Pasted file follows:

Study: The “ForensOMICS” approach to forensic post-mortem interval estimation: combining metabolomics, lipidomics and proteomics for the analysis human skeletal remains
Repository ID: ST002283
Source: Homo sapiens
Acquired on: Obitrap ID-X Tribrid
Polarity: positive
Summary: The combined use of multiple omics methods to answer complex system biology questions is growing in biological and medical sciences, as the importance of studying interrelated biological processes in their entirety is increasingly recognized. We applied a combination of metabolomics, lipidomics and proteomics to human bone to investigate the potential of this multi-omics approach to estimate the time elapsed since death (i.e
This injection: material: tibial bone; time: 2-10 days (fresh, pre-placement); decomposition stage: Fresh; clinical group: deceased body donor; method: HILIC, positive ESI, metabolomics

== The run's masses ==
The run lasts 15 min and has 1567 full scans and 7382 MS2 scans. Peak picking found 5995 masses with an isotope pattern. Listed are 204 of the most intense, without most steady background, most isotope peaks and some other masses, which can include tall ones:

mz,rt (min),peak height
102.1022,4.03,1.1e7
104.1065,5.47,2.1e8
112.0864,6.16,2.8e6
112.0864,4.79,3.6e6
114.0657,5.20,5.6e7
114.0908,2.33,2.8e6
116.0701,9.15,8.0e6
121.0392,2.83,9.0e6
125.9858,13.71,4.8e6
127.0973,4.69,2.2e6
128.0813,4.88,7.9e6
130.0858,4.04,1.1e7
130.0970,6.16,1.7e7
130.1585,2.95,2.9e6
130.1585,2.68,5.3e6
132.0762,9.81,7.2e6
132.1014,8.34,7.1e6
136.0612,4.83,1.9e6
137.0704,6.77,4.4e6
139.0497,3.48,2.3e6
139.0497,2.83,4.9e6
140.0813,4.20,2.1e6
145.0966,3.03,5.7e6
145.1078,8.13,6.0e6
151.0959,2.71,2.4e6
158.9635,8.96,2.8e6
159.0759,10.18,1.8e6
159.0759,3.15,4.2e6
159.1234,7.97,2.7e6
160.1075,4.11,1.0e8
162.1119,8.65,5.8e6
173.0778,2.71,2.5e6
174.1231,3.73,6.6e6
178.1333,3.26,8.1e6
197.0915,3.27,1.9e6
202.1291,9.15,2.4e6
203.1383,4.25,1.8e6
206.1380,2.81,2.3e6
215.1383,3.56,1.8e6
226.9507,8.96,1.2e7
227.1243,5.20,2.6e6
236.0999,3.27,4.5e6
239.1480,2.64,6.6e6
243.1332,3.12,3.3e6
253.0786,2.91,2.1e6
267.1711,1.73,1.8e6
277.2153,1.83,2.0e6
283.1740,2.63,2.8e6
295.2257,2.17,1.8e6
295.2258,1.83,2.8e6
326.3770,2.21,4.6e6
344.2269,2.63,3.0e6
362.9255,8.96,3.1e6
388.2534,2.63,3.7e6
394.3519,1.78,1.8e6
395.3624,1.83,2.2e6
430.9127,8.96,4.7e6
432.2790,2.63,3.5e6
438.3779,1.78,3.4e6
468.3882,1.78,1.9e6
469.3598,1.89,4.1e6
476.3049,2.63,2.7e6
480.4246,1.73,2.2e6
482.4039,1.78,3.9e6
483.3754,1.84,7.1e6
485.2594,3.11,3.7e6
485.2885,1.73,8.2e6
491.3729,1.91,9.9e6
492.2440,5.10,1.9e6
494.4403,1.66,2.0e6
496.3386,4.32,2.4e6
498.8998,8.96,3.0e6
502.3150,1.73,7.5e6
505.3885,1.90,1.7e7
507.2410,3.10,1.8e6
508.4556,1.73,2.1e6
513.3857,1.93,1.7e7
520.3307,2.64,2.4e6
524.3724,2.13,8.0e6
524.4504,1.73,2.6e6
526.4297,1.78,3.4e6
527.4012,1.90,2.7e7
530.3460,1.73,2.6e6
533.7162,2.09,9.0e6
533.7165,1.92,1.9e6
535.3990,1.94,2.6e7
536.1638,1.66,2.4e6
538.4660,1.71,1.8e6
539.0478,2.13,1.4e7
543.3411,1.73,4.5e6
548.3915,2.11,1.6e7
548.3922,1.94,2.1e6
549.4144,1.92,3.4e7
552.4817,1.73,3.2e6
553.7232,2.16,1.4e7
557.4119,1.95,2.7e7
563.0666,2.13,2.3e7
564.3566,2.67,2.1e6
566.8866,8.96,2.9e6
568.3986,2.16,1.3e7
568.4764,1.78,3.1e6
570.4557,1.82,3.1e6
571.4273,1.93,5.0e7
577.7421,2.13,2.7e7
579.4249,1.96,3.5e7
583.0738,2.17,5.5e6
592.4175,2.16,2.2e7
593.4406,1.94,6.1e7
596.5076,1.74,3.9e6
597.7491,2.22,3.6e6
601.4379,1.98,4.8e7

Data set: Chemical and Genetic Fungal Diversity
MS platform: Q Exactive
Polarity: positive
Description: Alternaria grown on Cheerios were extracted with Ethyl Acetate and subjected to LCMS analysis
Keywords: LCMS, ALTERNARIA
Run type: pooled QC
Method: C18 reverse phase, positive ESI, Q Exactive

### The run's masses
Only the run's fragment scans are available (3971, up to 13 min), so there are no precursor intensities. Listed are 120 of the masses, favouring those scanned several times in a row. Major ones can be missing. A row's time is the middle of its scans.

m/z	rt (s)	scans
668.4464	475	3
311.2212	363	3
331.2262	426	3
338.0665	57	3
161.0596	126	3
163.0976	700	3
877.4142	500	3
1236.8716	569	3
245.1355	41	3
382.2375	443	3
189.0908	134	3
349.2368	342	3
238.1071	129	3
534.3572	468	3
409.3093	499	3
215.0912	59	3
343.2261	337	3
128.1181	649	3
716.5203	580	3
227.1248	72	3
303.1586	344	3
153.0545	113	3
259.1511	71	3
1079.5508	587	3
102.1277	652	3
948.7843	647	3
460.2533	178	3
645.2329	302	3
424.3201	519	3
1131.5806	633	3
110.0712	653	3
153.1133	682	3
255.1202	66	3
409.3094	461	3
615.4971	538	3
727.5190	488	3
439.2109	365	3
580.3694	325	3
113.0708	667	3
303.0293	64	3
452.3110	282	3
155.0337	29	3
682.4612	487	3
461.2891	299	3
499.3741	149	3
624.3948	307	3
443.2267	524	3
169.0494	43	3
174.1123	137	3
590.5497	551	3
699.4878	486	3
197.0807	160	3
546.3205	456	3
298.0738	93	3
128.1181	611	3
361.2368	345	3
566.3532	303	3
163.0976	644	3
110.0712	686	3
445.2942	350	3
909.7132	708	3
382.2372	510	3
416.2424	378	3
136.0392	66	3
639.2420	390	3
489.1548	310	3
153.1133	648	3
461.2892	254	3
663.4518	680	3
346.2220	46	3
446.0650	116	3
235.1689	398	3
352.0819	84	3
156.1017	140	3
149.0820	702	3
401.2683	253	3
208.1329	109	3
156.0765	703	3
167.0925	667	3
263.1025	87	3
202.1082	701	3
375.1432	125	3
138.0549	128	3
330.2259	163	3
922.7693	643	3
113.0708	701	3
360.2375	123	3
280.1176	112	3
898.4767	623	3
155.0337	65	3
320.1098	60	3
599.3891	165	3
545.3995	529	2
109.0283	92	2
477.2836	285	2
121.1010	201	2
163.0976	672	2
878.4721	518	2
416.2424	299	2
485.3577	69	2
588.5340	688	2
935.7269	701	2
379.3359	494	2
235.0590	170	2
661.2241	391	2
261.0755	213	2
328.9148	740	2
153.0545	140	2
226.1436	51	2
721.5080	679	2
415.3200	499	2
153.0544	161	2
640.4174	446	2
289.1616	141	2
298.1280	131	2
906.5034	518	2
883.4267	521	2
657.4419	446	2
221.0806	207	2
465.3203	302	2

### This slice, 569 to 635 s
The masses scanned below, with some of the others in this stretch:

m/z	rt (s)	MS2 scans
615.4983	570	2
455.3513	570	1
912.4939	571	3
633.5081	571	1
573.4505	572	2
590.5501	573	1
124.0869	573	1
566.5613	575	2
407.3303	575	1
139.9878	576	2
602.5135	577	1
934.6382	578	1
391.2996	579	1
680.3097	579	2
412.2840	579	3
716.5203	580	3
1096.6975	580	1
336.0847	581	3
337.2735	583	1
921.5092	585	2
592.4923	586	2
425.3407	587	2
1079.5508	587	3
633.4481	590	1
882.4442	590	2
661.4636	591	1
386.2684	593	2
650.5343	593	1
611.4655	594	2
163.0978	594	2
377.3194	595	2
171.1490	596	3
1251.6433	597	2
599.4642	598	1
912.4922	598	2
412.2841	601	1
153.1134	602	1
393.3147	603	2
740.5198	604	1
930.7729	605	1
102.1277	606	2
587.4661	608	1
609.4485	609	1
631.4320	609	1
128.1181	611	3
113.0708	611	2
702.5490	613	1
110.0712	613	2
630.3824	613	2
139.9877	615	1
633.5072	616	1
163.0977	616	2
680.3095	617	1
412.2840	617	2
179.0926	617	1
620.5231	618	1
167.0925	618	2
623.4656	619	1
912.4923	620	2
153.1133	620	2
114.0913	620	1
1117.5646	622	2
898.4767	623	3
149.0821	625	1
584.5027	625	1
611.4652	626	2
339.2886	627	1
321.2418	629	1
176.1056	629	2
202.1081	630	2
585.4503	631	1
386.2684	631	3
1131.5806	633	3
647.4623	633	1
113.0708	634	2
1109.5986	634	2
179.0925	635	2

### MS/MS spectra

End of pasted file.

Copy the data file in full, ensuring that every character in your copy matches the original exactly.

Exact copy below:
Study: The “ForensOMICS” approach to forensic post-mortem interval estimation: combining metabolomics, lipidomics and proteomics for the analysis human skeletal remains
Repository ID: ST002283
Source: Homo sapiens
Acquired on: Obitrap ID-X Tribrid
Polarity: positive
Summary: The combined use of multiple omics methods to answer complex system biology questions is growing in biological and medical sciences, as the importance of studying interrelated biological processes in their entirety is increasingly recognized. We applied a combination of metabolomics, lipidomics and proteomics to human bone to investigate the potential of this multi-omics approach to estimate the time elapsed since death (i.e
This injection: material: tibial bone; time: 2-10 days (fresh, pre-placement); decomposition stage: Fresh; clinical group: deceased body donor; method: HILIC, positive ESI, metabolomics

== The run's masses ==
The run lasts 15 min and has 1567 full scans and 7382 MS2 scans. Peak picking found 5995 masses with an isotope pattern. Listed are 204 of the most intense, without most steady background, most isotope peaks and some other masses, which can include tall ones:

mz,rt (min),peak height
102.1022,4.03,1.1e7
104.1065,5.47,2.1e8
112.0864,6.16,2.8e6
112.0864,4.79,3.6e6
114.0657,5.20,5.6e7
114.0908,2.33,2.8e6
116.0701,9.15,8.0e6
121.0392,2.83,9.0e6
125.9858,13.71,4.8e6
127.0973,4.69,2.2e6
128.0813,4.88,7.9e6
130.0858,4.04,1.1e7
130.0970,6.16,1.7e7
130.1585,2.95,2.9e6
130.1585,2.68,5.3e6
132.0762,9.81,7.2e6
132.1014,8.34,7.1e6
136.0612,4.83,1.9e6
137.0704,6.77,4.4e6
139.0497,3.48,2.3e6
139.0497,2.83,4.9e6
140.0813,4.20,2.1e6
145.0966,3.03,5.7e6
145.1078,8.13,6.0e6
151.0959,2.71,2.4e6
158.9635,8.96,2.8e6
159.0759,10.18,1.8e6
159.0759,3.15,4.2e6
159.1234,7.97,2.7e6
160.1075,4.11,1.0e8
162.1119,8.65,5.8e6
173.0778,2.71,2.5e6
174.1231,3.73,6.6e6
178.1333,3.26,8.1e6
197.0915,3.27,1.9e6
202.1291,9.15,2.4e6
203.1383,4.25,1.8e6
206.1380,2.81,2.3e6
215.1383,3.56,1.8e6
226.9507,8.96,1.2e7
227.1243,5.20,2.6e6
236.0999,3.27,4.5e6
239.1480,2.64,6.6e6
243.1332,3.12,3.3e6
253.0786,2.91,2.1e6
267.1711,1.73,1.8e6
277.2153,1.83,2.0e6
283.1740,2.63,2.8e6
295.2257,2.17,1.8e6
295.2258,1.83,2.8e6
326.3770,2.21,4.6e6
344.2269,2.63,3.0e6
362.9255,8.96,3.1e6
388.2534,2.63,3.7e6
394.3519,1.78,1.8e6
395.3624,1.83,2.2e6
430.9127,8.96,4.7e6
432.2790,2.63,3.5e6
438.3779,1.78,3.4e6
468.3882,1.78,1.9e6
469.3598,1.89,4.1e6
476.3049,2.63,2.7e6
480.4246,1.73,2.2e6
482.4039,1.78,3.9e6
483.3754,1.84,7.1e6
485.2594,3.11,3.7e6
485.2885,1.73,8.2e6
491.3729,1.91,9.9e6
492.2440,5.10,1.9e6
494.4403,1.66,2.0e6
496.3386,4.32,2.4e6
498.8998,8.96,3.0e6
502.3150,1.73,7.5e6
505.3885,1.90,1.7e7
507.2410,3.10,1.8e6
508.4556,1.73,2.1e6
513.3857,1.93,1.7e7
520.3307,2.64,2.4e6
524.3724,2.13,8.0e6
524.4504,1.73,2.6e6
526.4297,1.78,3.4e6
527.4012,1.90,2.7e7
530.3460,1.73,2.6e6
533.7162,2.09,9.0e6
533.7165,1.92,1.9e6
535.3990,1.94,2.6e7
536.1638,1.66,2.4e6
538.4660,1.71,1.8e6
539.0478,2.13,1.4e7
543.3411,1.73,4.5e6
548.3915,2.11,1.6e7
548.3922,1.94,2.1e6
549.4144,1.92,3.4e7
552.4817,1.73,3.2e6
553.7232,2.16,1.4e7
557.4119,1.95,2.7e7
563.0666,2.13,2.3e7
564.3566,2.67,2.1e6
566.8866,8.96,2.9e6
568.3986,2.16,1.3e7
568.4764,1.78,3.1e6
570.4557,1.82,3.1e6
571.4273,1.93,5.0e7
577.7421,2.13,2.7e7
579.4249,1.96,3.5e7
583.0738,2.17,5.5e6
592.4175,2.16,2.2e7
593.4406,1.94,6.1e7
596.5076,1.74,3.9e6
597.7491,2.22,3.6e6
601.4379,1.98,4.8e7

Data set: Chemical and Genetic Fungal Diversity
MS platform: Q Exactive
Polarity: positive
Description: Alternaria grown on Cheerios were extracted with Ethyl Acetate and subjected to LCMS analysis
Keywords: LCMS, ALTERNARIA
Run type: pooled QC
Method: C18 reverse phase, positive ESI, Q Exactive

### The run's masses
Only the run's fragment scans are available (3971, up to 13 min), so there are no precursor intensities. Listed are 120 of the masses, favouring those scanned several times in a row. Major ones can be missing. A row's time is the middle of its scans.

m/z	rt (s)	scans
668.4464	475	3
311.2212	363	3
331.2262	426	3
338.0665	57	3
161.0596	126	3
163.0976	700	3
877.4142	500	3
1236.8716	569	3
245.1355	41	3
382.2375	443	3
189.0908	134	3
349.2368	342	3
238.1071	129	3
534.3572	468	3
409.3093	499	3
215.0912	59	3
343.2261	337	3
128.1181	649	3
716.5203	580	3
227.1248	72	3
303.1586	344	3
153.0545	113	3
259.1511	71	3
1079.5508	587	3
102.1277	652	3
948.7843	647	3
460.2533	178	3
645.2329	302	3
424.3201	519	3
1131.5806	633	3
110.0712	653	3
153.1133	682	3
255.1202	66	3
409.3094	461	3
615.4971	538	3
727.5190	488	3
439.2109	365	3
580.3694	325	3
113.0708	667	3
303.0293	64	3
452.3110	282	3
155.0337	29	3
682.4612	487	3
461.2891	299	3
499.3741	149	3
624.3948	307	3
443.2267	524	3
169.0494	43	3
174.1123	137	3
590.5497	551	3
699.4878	486	3
197.0807	160	3
546.3205	456	3
298.0738	93	3
128.1181	611	3
361.2368	345	3
566.3532	303	3
163.0976	644	3
110.0712	686	3
445.2942	350	3
909.7132	708	3
382.2372	510	3
416.2424	378	3
136.0392	66	3
639.2420	390	3
489.1548	310	3
153.1133	648	3
461.2892	254	3
663.4518	680	3
346.2220	46	3
446.0650	116	3
235.1689	398	3
352.0819	84	3
156.1017	140	3
149.0820	702	3
401.2683	253	3
208.1329	109	3
156.0765	703	3
167.0925	667	3
263.1025	87	3
202.1082	701	3
375.1432	125	3
138.0549	128	3
330.2259	163	3
922.7693	643	3
113.0708	701	3
360.2375	123	3
280.1176	112	3
898.4767	623	3
155.0337	65	3
320.1098	60	3
599.3891	165	3
545.3995	529	2
109.0283	92	2
477.2836	285	2
121.1010	201	2
163.0976	672	2
878.4721	518	2
416.2424	299	2
485.3577	69	2
588.5340	688	2
935.7269	701	2
379.3359	494	2
235.0590	170	2
661.2241	391	2
261.0755	213	2
328.9148	740	2
153.0545	140	2
226.1436	51	2
721.5080	679	2
415.3200	499	2
153.0544	161	2
640.4174	446	2
289.1616	141	2
298.1280	131	2
906.5034	518	2
883.4267	521	2
657.4419	446	2
221.0806	207	2
465.3203	302	2

### This slice, 569 to 635 s
The masses scanned below, with some of the others in this stretch:

m/z	rt (s)	MS2 scans
615.4983	570	2
455.3513	570	1
912.4939	571	3
633.5081	571	1
573.4505	572	2
590.5501	573	1
124.0869	573	1
566.5613	575	2
407.3303	575	1
139.9878	576	2
602.5135	577	1
934.6382	578	1
391.2996	579	1
680.3097	579	2
412.2840	579	3
716.5203	580	3
1096.6975	580	1
336.0847	581	3
337.2735	583	1
921.5092	585	2
592.4923	586	2
425.3407	587	2
1079.5508	587	3
633.4481	590	1
882.4442	590	2
661.4636	591	1
386.2684	593	2
650.5343	593	1
611.4655	594	2
163.0978	594	2
377.3194	595	2
171.1490	596	3
1251.6433	597	2
599.4642	598	1
912.4922	598	2
412.2841	601	1
153.1134	602	1
393.3147	603	2
740.5198	604	1
930.7729	605	1
102.1277	606	2
587.4661	608	1
609.4485	609	1
631.4320	609	1
128.1181	611	3
113.0708	611	2
702.5490	613	1
110.0712	613	2
630.3824	613	2
139.9877	615	1
633.5072	616	1
163.0977	616	2
680.3095	617	1
412.2840	617	2
179.0926	617	1
620.5231	618	1
167.0925	618	2
623.4656	619	1
912.4923	620	2
153.1133	620	2
114.0913	620	1
1117.5646	622	2
898.4767	623	3
149.0821	625	1
584.5027	625	1
611.4652	626	2
339.2886	627	1
321.2418	629	1
176.1056	629	2
202.1081	630	2
585.4503	631	1
386.2684	631	3
1131.5806	633	3
647.4623	633	1
113.0708	634	2
1109.5986	634	2
179.0925	635	2

### MS/MS spectra